Tuesday, May 15, 2012

"You Talkin' to Me?"

One of the more overused lines amongst movie quotes is the Robert De Niro in "The Taxi Driver," "You Talkin' to Me?" But if it doesn't aptly describe what I'm talking about today, I don't know what movie quote does.

One of the most interesting aspects of ministry, probably the most fascinating to me, when I was a pastor is when I would preach a sermon and then be approached afterward by someone within the congregation asking me if I was specifically addressing him or her in the sermon. I would always tell him or her, "No, I don't do that," but he or she would never believe me. It sounded too much like him or her, in his or her mind, for me not to be addressing him or her.

I can see this of course. I knew them well. What I was saying sounded like I was talking to them. Hence, in their minds, I was specifically talking to and about them. But that's not what I do when I discuss something. I only ever think about the idea, not the person who may believe or practice the idea, unless that person is the main advocate of an idea in the popular sphere, and only then I mention them as the source of what is said.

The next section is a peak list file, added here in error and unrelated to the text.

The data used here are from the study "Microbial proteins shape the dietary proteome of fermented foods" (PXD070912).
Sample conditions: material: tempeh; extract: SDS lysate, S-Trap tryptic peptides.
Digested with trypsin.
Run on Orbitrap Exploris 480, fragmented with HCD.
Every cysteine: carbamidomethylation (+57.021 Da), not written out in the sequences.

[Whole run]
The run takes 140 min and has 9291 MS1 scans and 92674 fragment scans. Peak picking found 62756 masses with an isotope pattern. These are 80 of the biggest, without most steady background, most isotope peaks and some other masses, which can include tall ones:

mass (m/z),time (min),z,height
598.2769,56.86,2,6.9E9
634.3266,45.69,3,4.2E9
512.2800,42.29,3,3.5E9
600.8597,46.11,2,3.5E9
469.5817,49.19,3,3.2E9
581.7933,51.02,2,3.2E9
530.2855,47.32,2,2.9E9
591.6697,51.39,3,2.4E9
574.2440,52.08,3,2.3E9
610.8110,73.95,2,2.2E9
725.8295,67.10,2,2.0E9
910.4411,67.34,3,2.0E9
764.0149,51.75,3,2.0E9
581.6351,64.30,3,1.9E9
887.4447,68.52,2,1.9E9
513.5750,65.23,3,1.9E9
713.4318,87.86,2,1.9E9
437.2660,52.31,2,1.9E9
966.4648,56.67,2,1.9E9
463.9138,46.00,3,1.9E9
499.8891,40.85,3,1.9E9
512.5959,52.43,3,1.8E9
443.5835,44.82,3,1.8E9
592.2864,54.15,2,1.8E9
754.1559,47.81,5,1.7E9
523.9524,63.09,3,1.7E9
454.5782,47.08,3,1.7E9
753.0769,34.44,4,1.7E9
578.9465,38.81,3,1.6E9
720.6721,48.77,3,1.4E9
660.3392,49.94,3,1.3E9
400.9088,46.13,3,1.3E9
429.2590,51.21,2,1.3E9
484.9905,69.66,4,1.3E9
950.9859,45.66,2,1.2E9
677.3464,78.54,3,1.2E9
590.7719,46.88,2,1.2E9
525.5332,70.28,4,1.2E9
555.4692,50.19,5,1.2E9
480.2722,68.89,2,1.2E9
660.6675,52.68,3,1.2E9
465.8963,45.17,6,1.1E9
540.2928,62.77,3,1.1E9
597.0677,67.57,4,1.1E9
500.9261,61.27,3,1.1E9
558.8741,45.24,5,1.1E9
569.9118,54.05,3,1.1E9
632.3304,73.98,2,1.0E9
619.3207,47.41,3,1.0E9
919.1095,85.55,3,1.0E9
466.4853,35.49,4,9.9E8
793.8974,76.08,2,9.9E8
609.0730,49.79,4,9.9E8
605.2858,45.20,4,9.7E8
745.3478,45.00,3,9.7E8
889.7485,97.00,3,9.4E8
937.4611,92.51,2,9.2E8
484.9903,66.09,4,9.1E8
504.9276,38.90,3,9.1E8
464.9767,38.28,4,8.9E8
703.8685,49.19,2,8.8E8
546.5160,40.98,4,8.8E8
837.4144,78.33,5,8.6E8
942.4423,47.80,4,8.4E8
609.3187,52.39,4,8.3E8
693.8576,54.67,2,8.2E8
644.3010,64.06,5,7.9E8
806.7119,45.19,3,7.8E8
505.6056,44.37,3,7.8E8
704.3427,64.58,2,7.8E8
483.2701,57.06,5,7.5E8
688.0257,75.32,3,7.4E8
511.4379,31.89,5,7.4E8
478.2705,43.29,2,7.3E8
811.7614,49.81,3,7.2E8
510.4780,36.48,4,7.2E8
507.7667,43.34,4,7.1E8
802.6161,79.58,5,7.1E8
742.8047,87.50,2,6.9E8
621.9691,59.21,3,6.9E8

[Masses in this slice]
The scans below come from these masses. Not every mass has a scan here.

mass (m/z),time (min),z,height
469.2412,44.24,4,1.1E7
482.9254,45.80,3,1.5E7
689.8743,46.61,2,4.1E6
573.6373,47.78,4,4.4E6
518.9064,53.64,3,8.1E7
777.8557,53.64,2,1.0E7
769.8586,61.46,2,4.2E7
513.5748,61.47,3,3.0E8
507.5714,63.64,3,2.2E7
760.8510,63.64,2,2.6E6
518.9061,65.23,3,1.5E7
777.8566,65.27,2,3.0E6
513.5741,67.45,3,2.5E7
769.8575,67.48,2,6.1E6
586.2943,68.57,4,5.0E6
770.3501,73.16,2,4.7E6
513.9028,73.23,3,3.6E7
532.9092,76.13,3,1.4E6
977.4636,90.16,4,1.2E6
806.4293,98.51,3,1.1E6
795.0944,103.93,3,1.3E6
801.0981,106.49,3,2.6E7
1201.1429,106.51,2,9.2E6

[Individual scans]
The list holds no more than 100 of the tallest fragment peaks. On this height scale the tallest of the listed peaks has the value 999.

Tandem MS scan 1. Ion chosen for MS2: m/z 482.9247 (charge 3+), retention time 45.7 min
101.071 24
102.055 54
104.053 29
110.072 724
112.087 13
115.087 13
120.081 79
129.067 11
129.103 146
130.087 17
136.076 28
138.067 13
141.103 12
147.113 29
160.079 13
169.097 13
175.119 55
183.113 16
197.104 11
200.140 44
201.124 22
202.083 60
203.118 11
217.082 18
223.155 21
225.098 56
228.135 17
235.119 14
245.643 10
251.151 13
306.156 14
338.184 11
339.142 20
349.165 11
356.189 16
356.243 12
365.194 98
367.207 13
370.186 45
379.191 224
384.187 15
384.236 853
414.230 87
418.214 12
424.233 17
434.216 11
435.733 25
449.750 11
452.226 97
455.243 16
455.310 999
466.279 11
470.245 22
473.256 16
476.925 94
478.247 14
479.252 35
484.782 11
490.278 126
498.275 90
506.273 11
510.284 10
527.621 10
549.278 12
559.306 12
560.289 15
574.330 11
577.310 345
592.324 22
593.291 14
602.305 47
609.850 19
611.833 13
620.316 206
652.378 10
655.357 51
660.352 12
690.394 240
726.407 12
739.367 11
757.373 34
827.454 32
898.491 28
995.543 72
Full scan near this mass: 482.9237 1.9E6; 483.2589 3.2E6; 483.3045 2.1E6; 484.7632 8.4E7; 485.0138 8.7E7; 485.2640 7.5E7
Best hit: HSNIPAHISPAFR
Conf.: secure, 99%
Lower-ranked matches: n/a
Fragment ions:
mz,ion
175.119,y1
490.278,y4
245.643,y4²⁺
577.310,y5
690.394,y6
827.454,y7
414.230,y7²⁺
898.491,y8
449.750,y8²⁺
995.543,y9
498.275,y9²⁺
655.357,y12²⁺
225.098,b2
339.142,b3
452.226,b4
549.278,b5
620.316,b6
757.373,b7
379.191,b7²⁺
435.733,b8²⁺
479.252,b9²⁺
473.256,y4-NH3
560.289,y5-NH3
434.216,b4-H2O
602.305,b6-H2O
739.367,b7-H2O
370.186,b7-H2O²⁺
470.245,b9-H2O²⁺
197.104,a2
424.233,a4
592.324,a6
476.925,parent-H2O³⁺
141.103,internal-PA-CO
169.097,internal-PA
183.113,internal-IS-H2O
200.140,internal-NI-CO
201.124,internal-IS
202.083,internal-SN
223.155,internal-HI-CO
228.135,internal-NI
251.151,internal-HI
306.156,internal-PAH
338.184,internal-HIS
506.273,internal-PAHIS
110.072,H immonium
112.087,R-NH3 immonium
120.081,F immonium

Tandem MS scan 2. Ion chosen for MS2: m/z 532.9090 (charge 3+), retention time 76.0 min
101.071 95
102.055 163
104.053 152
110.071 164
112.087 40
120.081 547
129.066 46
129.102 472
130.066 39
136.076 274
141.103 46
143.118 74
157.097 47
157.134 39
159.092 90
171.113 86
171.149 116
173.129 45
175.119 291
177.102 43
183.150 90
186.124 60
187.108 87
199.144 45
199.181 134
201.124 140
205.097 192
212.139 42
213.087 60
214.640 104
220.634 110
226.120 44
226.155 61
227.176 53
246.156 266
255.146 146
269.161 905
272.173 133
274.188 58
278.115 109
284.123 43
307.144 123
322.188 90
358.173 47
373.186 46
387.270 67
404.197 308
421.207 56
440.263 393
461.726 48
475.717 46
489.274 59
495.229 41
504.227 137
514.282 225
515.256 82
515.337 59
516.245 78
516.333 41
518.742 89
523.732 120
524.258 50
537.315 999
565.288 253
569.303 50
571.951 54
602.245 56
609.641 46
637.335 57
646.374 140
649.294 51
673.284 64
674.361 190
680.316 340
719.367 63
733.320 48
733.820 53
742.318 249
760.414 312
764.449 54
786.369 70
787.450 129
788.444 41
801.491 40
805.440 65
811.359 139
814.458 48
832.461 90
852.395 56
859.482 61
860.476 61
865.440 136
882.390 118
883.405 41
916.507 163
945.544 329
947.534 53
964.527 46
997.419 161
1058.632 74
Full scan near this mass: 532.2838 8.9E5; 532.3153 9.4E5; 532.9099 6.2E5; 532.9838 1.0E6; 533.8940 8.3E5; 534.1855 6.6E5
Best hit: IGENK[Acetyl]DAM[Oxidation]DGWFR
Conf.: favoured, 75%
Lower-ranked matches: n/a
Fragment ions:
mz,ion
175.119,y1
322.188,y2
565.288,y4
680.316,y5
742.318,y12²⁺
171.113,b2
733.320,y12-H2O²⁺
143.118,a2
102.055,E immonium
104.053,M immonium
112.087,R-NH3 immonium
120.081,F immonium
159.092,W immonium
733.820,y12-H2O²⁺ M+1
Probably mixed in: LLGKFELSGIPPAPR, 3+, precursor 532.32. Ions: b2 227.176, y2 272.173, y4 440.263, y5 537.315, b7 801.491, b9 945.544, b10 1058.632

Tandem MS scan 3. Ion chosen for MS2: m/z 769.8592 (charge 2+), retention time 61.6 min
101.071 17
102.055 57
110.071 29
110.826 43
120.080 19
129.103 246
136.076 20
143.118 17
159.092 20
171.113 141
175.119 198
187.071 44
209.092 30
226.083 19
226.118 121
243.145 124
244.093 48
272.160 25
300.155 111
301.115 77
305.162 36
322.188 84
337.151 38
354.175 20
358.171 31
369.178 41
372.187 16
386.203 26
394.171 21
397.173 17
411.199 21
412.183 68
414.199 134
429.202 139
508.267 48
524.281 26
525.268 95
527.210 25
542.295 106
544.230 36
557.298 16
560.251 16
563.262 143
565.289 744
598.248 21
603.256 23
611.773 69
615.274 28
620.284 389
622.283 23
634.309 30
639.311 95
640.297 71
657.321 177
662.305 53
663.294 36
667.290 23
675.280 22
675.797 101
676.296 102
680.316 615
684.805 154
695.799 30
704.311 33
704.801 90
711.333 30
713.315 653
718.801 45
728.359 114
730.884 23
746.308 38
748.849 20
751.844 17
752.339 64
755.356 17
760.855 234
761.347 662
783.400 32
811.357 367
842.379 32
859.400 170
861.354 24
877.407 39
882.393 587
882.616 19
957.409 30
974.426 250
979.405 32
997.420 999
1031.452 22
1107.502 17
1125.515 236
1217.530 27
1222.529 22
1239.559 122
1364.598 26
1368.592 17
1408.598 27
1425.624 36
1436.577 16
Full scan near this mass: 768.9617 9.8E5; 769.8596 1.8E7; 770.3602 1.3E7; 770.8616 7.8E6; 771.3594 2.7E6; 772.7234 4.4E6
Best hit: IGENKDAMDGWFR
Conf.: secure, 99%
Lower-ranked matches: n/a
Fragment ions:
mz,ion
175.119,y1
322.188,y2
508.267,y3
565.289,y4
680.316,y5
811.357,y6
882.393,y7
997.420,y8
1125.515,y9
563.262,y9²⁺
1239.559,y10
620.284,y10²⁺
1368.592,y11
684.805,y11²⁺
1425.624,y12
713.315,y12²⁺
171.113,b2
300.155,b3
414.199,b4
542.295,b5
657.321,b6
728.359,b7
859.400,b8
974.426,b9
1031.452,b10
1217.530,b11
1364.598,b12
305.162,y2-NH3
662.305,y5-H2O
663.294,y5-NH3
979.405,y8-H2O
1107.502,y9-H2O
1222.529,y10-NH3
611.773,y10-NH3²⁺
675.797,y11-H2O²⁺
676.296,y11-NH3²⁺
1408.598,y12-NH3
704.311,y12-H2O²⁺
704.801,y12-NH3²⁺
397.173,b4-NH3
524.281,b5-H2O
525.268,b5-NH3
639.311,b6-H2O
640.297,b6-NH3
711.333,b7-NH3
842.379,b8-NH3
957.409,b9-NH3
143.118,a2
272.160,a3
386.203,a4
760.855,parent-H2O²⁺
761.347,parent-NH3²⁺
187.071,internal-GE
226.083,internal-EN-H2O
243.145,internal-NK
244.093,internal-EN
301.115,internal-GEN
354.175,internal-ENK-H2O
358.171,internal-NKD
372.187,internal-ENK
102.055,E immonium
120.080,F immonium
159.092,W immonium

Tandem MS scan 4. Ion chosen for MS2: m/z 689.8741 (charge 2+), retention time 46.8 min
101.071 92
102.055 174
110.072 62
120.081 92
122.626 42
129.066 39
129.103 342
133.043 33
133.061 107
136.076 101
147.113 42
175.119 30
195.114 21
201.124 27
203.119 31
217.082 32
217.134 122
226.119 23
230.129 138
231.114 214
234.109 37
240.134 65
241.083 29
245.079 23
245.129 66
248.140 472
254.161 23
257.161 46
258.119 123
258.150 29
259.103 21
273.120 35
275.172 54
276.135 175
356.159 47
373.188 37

Of course, it has its negative elements as well, since people who are offended that I would call them out in such a way ended up becoming bitter toward the preaching event--yet another work of God I believe, as those who do not humble themselves to the conviction of the Spirit have their hearts hardened against the truth. But it was sad to see nonetheless.

However, the funniest, and almost most offensive, time it happened was when I was approached by a young man who thought that someone had told me all about him and that he was coming to church that day. I had never heard of nor seen this man before, so I had no idea who he was or what he was talking about. I told him, again, "No, I wasn't speaking about you or to you," but like so many others, he didn't believe me. I finally just asked him who he was, because I honestly had no idea and knew absolutely nothing about him.